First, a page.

DOJ asks federal judge for removal of 20-day limit on immigrant family holds
McALLEN, Texas— The Department of Justice on Thursday asked a federal judge to change the rules regarding the detention of immigrant families who enter the country illegally, seeking permission to detain them for longer than 20 days in an effort to keep children with their parents.
Lawyers filed a memorandum to a settlement in California that governs how children are handled when they are caught crossing the U.S. border illegally. The Flores settlement states that families cannot be detained longer than 20 days.
The move is aimed at stopping the separation of children from their families amid a new policy where anyone caught crossing the border is charged criminally.
The request comes a day after President Donald Trump signed an order stopping the practice that has resulted in the separation of more than 2,300 children from their families. The Trump administration's so-called zero tolerance policy will remain in place, but families will be kept together in detention.
Despite President Trump's executive order, a host of unanswered questions remain, including what will happens to the children who were already separated from their parents and where the government will house all the newly detained migrants, with the system already bursting at the seams.
In the Texas border city of McAllen on Thursday, prosecutors unexpectedly dropped charges against 17 immigrants who were due to be sentenced Thursday for improperly entering the U.S., according to Efren Olivares, a lawyer with the Texas Civil Rights Project, which has been interviewing adult immigrants to track them and their kids through separate government systems.
Speaking outside of the federal courthouse, Olivares said the 17 likely would be placed in immigration detention. He didn't know whether they would be reunited with their children immediately or whether they might be released altogether.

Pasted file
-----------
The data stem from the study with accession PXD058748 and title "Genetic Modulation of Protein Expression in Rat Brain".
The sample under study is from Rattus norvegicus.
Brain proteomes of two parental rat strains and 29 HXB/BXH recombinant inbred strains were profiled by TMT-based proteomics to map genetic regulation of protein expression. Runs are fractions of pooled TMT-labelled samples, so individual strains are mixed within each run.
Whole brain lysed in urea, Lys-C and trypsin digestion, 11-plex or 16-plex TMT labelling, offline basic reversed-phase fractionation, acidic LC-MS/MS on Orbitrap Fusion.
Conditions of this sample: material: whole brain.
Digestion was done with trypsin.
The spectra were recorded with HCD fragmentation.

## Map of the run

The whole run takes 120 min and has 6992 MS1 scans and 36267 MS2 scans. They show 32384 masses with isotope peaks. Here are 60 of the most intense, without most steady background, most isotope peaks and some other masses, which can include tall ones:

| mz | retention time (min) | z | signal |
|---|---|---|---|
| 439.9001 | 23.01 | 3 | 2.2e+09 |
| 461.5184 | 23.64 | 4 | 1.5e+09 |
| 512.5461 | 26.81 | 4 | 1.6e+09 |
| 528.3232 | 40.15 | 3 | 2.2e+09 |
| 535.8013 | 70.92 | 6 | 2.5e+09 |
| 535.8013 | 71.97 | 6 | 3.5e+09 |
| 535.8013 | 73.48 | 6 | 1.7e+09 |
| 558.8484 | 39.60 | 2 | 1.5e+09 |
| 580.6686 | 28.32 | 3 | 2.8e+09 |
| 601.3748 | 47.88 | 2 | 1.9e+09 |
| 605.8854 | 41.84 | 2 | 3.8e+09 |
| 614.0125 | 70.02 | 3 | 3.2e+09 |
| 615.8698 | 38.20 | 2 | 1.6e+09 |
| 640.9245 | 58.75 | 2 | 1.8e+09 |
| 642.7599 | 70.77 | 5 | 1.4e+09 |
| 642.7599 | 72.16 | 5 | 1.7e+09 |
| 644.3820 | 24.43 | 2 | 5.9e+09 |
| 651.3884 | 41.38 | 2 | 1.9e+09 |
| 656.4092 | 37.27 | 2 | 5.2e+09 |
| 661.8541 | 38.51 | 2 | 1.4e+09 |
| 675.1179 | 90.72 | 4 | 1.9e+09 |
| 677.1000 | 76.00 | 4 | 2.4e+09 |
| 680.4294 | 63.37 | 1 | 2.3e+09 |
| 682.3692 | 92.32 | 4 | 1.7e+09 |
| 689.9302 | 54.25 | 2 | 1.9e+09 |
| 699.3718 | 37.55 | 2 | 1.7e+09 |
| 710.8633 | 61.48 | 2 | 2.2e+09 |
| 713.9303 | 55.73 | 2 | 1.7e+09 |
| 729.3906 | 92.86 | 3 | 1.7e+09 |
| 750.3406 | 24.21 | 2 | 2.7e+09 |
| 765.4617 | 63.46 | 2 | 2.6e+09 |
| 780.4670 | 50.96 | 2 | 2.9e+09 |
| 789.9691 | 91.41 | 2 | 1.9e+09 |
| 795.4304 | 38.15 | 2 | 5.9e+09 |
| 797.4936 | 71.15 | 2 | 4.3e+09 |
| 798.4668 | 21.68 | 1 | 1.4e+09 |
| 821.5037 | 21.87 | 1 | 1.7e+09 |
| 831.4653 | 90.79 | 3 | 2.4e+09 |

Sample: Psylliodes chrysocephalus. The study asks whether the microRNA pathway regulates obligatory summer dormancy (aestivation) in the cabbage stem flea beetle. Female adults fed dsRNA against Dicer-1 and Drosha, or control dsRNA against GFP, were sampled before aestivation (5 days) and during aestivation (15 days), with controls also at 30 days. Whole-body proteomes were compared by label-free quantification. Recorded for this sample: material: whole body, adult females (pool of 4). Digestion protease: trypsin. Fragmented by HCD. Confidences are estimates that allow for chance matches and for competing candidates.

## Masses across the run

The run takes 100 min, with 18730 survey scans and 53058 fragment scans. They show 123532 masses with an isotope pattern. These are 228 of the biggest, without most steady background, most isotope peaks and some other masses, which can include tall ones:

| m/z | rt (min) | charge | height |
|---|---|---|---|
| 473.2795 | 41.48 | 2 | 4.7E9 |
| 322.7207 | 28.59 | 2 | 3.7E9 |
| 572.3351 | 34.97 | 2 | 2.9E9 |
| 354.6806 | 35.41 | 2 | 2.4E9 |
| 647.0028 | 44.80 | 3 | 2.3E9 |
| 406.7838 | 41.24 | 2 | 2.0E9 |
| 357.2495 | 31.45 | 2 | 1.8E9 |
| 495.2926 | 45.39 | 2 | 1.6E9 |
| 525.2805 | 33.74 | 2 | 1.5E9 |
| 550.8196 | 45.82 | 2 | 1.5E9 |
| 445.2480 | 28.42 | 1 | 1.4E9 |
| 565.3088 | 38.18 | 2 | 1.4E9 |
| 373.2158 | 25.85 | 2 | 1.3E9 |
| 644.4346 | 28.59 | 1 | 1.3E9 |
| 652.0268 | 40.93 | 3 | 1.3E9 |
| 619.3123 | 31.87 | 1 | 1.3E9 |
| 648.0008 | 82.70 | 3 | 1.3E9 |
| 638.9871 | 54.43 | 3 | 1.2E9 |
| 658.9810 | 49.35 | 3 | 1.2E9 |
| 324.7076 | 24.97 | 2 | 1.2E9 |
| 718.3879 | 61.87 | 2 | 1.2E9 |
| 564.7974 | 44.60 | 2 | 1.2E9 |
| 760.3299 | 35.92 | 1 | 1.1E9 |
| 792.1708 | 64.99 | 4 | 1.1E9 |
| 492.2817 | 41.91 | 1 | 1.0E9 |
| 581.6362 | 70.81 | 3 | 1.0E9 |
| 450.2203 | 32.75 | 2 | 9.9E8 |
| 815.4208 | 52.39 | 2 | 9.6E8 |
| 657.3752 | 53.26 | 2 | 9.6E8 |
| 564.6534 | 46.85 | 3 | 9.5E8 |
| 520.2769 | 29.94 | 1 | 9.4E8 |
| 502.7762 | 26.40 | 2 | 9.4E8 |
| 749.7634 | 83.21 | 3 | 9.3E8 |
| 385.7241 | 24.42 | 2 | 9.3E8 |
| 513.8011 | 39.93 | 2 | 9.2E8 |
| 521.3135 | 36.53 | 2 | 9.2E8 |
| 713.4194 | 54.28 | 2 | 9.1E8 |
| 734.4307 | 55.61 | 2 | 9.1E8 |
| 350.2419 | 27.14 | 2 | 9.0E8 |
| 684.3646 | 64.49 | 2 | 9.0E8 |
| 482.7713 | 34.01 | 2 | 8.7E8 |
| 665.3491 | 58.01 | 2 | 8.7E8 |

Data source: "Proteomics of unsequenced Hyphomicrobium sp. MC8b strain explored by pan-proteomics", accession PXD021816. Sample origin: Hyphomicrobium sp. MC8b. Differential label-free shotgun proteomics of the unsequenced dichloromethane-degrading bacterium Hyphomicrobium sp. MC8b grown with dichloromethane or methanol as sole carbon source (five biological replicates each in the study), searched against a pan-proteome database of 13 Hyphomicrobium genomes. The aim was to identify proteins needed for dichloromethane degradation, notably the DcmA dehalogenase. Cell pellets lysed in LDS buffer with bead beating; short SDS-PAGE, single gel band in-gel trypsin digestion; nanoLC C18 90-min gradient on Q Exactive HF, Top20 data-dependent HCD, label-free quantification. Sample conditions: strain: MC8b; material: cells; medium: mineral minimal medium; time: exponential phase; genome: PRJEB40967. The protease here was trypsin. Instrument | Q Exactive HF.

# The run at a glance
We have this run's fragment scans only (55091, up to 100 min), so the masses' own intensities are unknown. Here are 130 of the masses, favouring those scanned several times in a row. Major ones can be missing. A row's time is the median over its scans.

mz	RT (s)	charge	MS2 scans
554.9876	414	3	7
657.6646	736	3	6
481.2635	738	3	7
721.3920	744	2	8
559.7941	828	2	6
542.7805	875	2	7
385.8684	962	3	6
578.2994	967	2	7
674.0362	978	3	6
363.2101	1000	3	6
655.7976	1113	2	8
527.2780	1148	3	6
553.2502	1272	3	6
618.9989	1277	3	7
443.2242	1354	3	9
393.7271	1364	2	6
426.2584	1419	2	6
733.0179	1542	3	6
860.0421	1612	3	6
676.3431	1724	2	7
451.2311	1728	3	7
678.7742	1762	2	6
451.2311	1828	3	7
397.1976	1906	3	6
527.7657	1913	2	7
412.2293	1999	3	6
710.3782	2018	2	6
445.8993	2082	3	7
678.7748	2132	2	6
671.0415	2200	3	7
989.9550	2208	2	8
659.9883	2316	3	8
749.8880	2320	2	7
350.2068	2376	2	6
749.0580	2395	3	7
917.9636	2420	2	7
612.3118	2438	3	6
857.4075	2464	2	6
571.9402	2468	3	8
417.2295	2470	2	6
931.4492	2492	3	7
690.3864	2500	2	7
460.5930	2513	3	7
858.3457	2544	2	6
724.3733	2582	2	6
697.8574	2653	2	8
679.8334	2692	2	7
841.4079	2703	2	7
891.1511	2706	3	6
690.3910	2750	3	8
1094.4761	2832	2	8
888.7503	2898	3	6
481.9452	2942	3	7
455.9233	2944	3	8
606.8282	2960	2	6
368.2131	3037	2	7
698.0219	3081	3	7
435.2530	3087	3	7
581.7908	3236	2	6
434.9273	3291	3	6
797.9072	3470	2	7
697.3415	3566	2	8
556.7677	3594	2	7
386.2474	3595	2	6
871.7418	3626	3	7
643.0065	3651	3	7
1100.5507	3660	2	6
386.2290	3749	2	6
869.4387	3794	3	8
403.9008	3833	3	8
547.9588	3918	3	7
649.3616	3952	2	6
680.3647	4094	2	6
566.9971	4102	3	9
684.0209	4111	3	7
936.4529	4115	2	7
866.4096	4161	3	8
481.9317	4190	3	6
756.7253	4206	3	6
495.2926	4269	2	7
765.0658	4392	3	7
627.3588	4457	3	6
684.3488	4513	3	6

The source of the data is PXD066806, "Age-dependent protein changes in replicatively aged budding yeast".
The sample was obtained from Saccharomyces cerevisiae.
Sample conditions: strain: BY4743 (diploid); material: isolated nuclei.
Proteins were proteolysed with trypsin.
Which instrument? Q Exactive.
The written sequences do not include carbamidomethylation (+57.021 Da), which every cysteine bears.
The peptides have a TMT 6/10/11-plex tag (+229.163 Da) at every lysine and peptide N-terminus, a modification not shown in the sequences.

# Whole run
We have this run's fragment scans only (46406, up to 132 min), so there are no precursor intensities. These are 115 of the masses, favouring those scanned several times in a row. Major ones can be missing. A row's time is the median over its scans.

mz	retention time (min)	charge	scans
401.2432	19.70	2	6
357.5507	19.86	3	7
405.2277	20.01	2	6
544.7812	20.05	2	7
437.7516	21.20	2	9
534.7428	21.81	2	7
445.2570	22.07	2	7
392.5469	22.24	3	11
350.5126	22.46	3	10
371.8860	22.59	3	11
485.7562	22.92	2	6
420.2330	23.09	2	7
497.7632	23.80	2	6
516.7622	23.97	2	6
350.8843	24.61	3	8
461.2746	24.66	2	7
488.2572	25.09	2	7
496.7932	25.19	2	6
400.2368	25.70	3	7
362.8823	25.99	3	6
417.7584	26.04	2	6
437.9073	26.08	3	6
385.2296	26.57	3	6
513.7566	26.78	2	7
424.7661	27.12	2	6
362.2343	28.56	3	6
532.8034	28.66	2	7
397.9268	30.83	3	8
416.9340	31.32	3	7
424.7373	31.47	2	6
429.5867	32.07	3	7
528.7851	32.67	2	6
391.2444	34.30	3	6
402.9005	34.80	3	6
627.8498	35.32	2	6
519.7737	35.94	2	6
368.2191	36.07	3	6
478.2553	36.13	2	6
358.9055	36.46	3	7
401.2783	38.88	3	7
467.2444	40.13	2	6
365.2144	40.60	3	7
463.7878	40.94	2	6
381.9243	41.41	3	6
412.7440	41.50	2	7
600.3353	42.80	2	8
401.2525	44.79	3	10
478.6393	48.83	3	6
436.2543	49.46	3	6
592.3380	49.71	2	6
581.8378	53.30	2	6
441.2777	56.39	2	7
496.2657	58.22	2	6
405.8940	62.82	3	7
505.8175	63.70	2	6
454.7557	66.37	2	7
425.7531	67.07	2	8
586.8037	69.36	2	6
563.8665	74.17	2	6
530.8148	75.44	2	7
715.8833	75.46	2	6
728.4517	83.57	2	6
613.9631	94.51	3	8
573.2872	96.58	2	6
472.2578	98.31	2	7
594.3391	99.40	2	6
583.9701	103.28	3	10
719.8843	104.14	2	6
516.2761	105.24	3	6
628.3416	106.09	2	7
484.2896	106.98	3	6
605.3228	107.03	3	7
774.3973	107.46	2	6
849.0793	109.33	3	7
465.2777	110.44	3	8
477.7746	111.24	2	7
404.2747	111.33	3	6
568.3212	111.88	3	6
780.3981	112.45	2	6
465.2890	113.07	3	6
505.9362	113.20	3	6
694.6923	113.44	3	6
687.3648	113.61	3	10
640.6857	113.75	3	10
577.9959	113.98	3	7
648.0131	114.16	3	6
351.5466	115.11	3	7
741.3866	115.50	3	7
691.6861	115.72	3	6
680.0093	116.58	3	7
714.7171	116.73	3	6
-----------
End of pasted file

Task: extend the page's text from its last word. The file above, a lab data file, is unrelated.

Asked if they had any reaction to the charges against them being dropped, he said, "They're asking about their children, frankly."
Meanwhile, three of the 12 immigrant children at a Catholic Charities shelter in Fort Worth, near Dallas, were expected to be reunited with their family on Thursday.
Heather Reynolds, the nonprofit's director, says the three are among 12 immigrant children at the shelter who were separated from their parents under a Trump administration "zero tolerance" policy. She says half are boys and half are girls, and they range in age from age 5 to 12.
Reynolds declined to provide details about the three kids who are expected to be reunited with family Thursday.
She says President Trump's executive order Wednesday allowing immigrant kids to remain with their parents mentions how future illegal border crossing will be handled, but it doesn't address the more than 2,000 children who have already been separated since May. She says this leaves groups like hers "uncertain" about how to manage those kids already in detention in the U.S.
First lady Melania Trump made a surprise visit Thursday to a McAllen detention center that's housing some of the children, where she asked kids where they came from and how long they had been at the facility.
She told children to "be kind and nice to each other" as she left one classroom and said she wanted to lend her support to the children, and asked staff to reunite them with their families as quickly as possible.